Many bills that passed during the 2022 Legislative Session have an effective date of July 1. This is also the first day of the new fiscal year.

Here is a look at some of most high-profile laws that go into effect today as passed during the 2022 Mississippi legislative session.

Mississippi Tax Freedom Act of 2022

The largest tax cut in the state’s history was passed in 2022.

This cut will eliminate the current 4% bracket and lower the existing 5% bracket to 4%. That means single taxpayers do not pay on the first $18,300 of income and married filers do not pay on the first $36,600.

By 2025 the 5% bracket will be phased down to 4.4% and 4% by 2026.

ARPA Funds

Much of the state’s appropriation through the American Rescue Plan Act (ARPA) were obligated to various projects this year.  These bills include dollars for workforce development (HB 1006), rural water (HB 1421 and HB 1538), mental health (SB 2865), environmental quality (SB 3056), COVID hospital projects (SB 3060), Department of Finance building needs (SB 3062), and a K-12 grant program (SB 3064).

ARPA money is required to be disbursed by 2024 and used by December of 2026.

With the start of the new fiscal year, all agency budget bills go into effect today as well.

Teacher Pay Raise

HB 530 was signed into law by Governor Tate Reeves on March 30.  The START Act of 2022 gives teachers, on average, an over $5,000 raise. Assistant teachers will receive on average a $2,000 raise.

Other elements of the plan include:

  • Class A teacher with a baccalaureate degree would start at $41,500.
  • Teachers would receive annual step increases of between $400 and $600 at most every year, including in the first three years of teaching.
  • At five-year marks in a teacher’s career up to Year 20 teachers would receive a larger increase between $1,200 and $1,350 based on their certification. At Year 25, they would receive a $2,500 increase.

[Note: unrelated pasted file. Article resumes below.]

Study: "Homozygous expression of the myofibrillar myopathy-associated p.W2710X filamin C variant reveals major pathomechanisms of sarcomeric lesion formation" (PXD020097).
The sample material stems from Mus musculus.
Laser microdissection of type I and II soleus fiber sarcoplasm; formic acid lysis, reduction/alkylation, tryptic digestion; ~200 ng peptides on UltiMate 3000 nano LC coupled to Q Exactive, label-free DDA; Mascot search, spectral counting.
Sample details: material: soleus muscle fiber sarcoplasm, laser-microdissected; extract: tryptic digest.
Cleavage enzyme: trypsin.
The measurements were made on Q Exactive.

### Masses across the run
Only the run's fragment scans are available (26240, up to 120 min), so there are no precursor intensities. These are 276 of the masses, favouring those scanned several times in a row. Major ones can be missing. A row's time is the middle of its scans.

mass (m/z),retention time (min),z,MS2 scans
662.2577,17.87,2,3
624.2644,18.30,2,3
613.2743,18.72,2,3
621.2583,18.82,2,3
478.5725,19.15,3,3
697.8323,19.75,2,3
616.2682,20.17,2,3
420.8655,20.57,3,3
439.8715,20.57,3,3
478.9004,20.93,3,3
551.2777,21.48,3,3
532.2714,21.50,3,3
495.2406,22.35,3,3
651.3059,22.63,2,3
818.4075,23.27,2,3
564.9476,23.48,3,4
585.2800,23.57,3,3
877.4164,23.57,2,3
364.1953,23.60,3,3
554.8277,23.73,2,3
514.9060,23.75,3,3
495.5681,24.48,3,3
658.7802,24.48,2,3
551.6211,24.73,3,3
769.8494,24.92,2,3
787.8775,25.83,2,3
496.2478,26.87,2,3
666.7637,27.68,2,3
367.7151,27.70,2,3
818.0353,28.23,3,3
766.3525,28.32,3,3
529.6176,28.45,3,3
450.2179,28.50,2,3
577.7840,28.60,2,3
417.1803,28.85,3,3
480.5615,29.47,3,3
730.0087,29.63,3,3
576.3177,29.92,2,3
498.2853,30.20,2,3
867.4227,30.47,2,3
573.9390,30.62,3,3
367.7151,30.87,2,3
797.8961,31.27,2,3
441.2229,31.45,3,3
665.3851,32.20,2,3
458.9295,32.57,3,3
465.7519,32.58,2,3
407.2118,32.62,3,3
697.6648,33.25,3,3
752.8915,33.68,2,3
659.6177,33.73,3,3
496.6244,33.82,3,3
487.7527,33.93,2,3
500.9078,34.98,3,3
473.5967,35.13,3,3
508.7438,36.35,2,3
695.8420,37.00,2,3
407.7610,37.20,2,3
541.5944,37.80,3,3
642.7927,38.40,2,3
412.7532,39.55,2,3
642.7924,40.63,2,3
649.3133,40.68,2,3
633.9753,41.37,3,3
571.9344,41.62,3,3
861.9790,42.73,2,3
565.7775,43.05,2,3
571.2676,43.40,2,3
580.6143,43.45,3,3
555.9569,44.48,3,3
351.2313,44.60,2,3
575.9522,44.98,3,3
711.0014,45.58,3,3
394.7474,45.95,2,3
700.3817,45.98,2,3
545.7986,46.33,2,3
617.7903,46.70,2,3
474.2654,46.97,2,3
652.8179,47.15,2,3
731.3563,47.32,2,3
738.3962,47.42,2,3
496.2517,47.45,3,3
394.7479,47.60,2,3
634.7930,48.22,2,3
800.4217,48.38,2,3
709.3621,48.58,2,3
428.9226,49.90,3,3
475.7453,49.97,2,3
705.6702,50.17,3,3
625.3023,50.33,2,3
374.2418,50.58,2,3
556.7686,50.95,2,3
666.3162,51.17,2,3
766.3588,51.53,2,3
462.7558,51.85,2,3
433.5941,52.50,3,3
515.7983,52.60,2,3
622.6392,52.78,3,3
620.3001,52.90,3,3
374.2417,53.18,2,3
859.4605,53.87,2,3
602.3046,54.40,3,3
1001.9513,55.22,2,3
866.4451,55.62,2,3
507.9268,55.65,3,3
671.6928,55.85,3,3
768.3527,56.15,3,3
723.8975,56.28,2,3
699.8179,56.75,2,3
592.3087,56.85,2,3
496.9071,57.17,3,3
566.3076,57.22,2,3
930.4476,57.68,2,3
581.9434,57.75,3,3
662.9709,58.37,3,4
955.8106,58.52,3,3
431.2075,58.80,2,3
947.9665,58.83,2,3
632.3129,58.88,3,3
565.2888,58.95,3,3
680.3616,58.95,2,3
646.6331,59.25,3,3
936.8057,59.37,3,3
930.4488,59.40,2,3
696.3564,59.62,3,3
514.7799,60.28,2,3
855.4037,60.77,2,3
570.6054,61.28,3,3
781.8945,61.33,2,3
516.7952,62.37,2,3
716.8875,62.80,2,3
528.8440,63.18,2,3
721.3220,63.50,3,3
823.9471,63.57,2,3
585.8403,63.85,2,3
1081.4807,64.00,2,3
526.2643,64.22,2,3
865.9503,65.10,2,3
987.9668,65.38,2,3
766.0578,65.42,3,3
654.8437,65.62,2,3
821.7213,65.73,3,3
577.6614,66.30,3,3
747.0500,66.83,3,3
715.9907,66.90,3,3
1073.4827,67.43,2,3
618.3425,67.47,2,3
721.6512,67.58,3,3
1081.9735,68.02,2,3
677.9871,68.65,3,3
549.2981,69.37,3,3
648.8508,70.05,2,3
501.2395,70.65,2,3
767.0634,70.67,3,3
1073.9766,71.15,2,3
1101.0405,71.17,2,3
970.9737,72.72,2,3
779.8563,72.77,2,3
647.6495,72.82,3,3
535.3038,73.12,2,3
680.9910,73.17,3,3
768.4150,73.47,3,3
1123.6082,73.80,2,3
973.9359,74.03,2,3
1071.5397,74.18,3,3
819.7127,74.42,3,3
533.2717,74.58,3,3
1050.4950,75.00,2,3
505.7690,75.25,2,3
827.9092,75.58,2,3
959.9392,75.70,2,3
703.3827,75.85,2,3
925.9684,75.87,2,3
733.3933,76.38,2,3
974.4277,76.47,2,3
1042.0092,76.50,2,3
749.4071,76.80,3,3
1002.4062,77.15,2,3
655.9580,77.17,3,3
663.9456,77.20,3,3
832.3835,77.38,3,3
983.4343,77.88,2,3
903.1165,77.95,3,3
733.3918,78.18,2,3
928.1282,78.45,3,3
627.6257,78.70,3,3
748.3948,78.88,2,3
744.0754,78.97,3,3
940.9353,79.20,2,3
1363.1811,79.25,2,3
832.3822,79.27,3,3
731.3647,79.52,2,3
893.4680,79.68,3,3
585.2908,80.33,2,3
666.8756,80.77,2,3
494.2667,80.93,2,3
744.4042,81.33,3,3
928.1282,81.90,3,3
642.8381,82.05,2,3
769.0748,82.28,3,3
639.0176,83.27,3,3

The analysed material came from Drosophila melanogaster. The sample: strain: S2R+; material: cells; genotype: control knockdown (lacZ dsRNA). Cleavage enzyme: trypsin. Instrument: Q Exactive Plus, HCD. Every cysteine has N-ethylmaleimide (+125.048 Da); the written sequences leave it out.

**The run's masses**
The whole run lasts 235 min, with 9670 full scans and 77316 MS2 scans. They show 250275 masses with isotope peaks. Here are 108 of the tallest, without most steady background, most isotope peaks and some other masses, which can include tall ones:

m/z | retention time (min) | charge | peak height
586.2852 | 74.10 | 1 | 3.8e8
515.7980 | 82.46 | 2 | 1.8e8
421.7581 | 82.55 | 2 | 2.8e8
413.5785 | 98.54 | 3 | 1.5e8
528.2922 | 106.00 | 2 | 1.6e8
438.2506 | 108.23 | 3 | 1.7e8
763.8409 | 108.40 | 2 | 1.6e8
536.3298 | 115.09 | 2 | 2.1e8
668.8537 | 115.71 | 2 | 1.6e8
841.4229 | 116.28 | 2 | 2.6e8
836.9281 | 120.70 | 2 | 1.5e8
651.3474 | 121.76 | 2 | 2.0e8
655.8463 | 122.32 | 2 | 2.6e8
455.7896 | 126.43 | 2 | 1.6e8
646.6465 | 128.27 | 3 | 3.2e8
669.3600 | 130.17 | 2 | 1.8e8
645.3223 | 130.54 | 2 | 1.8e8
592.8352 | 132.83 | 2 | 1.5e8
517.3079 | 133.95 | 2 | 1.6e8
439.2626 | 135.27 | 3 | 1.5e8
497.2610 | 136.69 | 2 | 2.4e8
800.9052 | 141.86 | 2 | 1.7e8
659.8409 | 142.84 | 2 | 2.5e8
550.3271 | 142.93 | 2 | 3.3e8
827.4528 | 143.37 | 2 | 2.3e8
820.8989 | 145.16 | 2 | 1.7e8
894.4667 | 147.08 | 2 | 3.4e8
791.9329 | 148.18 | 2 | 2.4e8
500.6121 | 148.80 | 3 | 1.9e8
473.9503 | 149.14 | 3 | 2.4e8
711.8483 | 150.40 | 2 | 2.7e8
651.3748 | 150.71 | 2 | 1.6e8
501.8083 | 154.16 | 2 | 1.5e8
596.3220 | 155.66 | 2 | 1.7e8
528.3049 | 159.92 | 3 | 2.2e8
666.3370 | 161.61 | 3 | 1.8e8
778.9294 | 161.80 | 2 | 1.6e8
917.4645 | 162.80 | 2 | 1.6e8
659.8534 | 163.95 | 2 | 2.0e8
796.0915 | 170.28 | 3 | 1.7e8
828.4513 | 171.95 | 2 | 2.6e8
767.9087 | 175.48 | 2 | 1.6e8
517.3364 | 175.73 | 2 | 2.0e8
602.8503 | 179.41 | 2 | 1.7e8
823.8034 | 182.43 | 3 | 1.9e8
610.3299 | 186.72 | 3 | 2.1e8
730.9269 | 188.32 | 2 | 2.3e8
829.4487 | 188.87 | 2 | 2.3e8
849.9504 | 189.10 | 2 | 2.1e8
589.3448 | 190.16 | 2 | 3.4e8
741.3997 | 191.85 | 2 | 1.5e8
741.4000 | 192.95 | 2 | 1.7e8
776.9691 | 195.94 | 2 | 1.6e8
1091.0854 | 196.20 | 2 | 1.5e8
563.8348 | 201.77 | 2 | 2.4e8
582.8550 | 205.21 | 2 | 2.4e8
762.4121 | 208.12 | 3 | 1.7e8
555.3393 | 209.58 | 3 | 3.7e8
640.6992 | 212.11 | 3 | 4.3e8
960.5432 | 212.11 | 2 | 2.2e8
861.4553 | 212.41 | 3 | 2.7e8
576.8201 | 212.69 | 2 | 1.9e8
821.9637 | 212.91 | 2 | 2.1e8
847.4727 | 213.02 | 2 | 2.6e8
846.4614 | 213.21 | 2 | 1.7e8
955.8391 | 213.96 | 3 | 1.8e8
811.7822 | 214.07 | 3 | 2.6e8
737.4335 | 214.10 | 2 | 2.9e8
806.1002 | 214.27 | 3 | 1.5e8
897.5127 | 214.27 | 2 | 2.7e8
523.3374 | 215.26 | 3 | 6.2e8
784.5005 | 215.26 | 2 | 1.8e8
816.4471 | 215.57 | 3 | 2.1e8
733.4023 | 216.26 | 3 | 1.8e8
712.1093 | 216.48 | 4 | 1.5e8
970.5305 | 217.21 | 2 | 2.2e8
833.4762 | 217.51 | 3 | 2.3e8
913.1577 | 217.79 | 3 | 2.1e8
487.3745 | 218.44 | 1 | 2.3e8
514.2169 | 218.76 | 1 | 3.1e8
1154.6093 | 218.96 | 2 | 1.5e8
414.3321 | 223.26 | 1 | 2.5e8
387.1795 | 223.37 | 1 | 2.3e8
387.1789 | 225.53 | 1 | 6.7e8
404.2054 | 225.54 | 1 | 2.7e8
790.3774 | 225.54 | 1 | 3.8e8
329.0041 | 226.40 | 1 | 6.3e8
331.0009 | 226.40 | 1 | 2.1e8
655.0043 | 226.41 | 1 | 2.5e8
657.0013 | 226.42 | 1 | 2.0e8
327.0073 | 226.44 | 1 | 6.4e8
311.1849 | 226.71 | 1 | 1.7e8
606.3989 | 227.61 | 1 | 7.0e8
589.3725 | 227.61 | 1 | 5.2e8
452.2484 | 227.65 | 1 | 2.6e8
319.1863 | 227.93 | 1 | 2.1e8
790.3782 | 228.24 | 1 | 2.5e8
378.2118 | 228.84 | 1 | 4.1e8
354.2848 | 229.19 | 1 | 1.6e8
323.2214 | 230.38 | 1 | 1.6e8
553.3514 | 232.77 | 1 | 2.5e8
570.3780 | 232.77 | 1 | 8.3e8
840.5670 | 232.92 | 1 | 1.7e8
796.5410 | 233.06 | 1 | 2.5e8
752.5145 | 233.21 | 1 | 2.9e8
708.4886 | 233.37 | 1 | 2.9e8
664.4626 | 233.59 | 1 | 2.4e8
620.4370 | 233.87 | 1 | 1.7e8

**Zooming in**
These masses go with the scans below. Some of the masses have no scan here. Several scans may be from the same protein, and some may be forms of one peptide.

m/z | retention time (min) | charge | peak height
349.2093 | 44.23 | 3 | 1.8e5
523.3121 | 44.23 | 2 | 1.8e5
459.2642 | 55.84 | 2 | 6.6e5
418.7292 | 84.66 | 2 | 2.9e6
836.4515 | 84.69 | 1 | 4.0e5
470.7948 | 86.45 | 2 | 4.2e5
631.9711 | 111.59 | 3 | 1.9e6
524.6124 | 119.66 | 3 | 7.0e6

• The base salary schedule does not include any local supplements or state supplements, like extra compensation to locate in certain critical needs areas or become a National Board Certified Teacher.

Mississippi Outdoor Stewardship Trust Fund

HB 606 will create a grant fund through an appropriation by the Legislature of up to $20 million. These dollars can go to conservation efforts on public and private land in the state. An advisory committee will decide what grants are approved and which ones are not.

This year, the Legislature put $10 million in the fund.

State Song

House Bill 453 designates “One Mississippi” as the contemporary music genre official State Song and would create a state songs study committee that will consider additional state songs from different genres and time periods.

Here is what the bill does:

  • Chapter 654 which designated “Go, Mississippi” as the official song of the State of Mississippi is repealed.
  • The Legislature states that it is their desire to provide the state with numerous state songs so that Mississippians may enjoy state songs that are appropriate for all occasions, events and daily activities.
  • The lyrics and music to the song “One Mississippi,” written by Steve Azar, would be designated as the contemporary music genre official song of the State of Mississippi, and until others are adopted, would be the only state song noted in law.
  • A Mississippi State Songs Study Committee was created for the purpose of developing and reporting to the Legislature its recommendation for various genres of official songs of the State of Mississippi, including, but not limited to, country, rhythm and blues, rock and roll and gospel.

Equal Pay

HB 770 was signed into law by Governor Reeves in April.  The Mississippi Equal Pay for Equal Work Act makes Mississippi the last state to adopt an equal-pay protection law.

The new law provides that “no employer shall pay an employee a wage at a rate less than the rate at which an employee of the opposite sex in the same establishment is paid for equal work on a job, the performance of which requires equal skill, effort and responsibility, and which is performed under similar working conditions; to provide remedies; to provide the time in which a civil action must be filed; and for related purposes.”

Attorney General Lynn Fitch was a huge advocate for this law.  She released the following statement early Friday morning:

“Today, Mississippi makes a vital and long-overdue statement to all the women of Mississippi that our contributions in the workplace are valued. The concept of equal pay for equal work is powerful in its simplicity. It speaks to the dignity of the individual and the dignity of hard work. It says that each individual shall be judged on merit alone. I am proud that Mississippi has enacted this law and made this important statement of empowerment and respect.”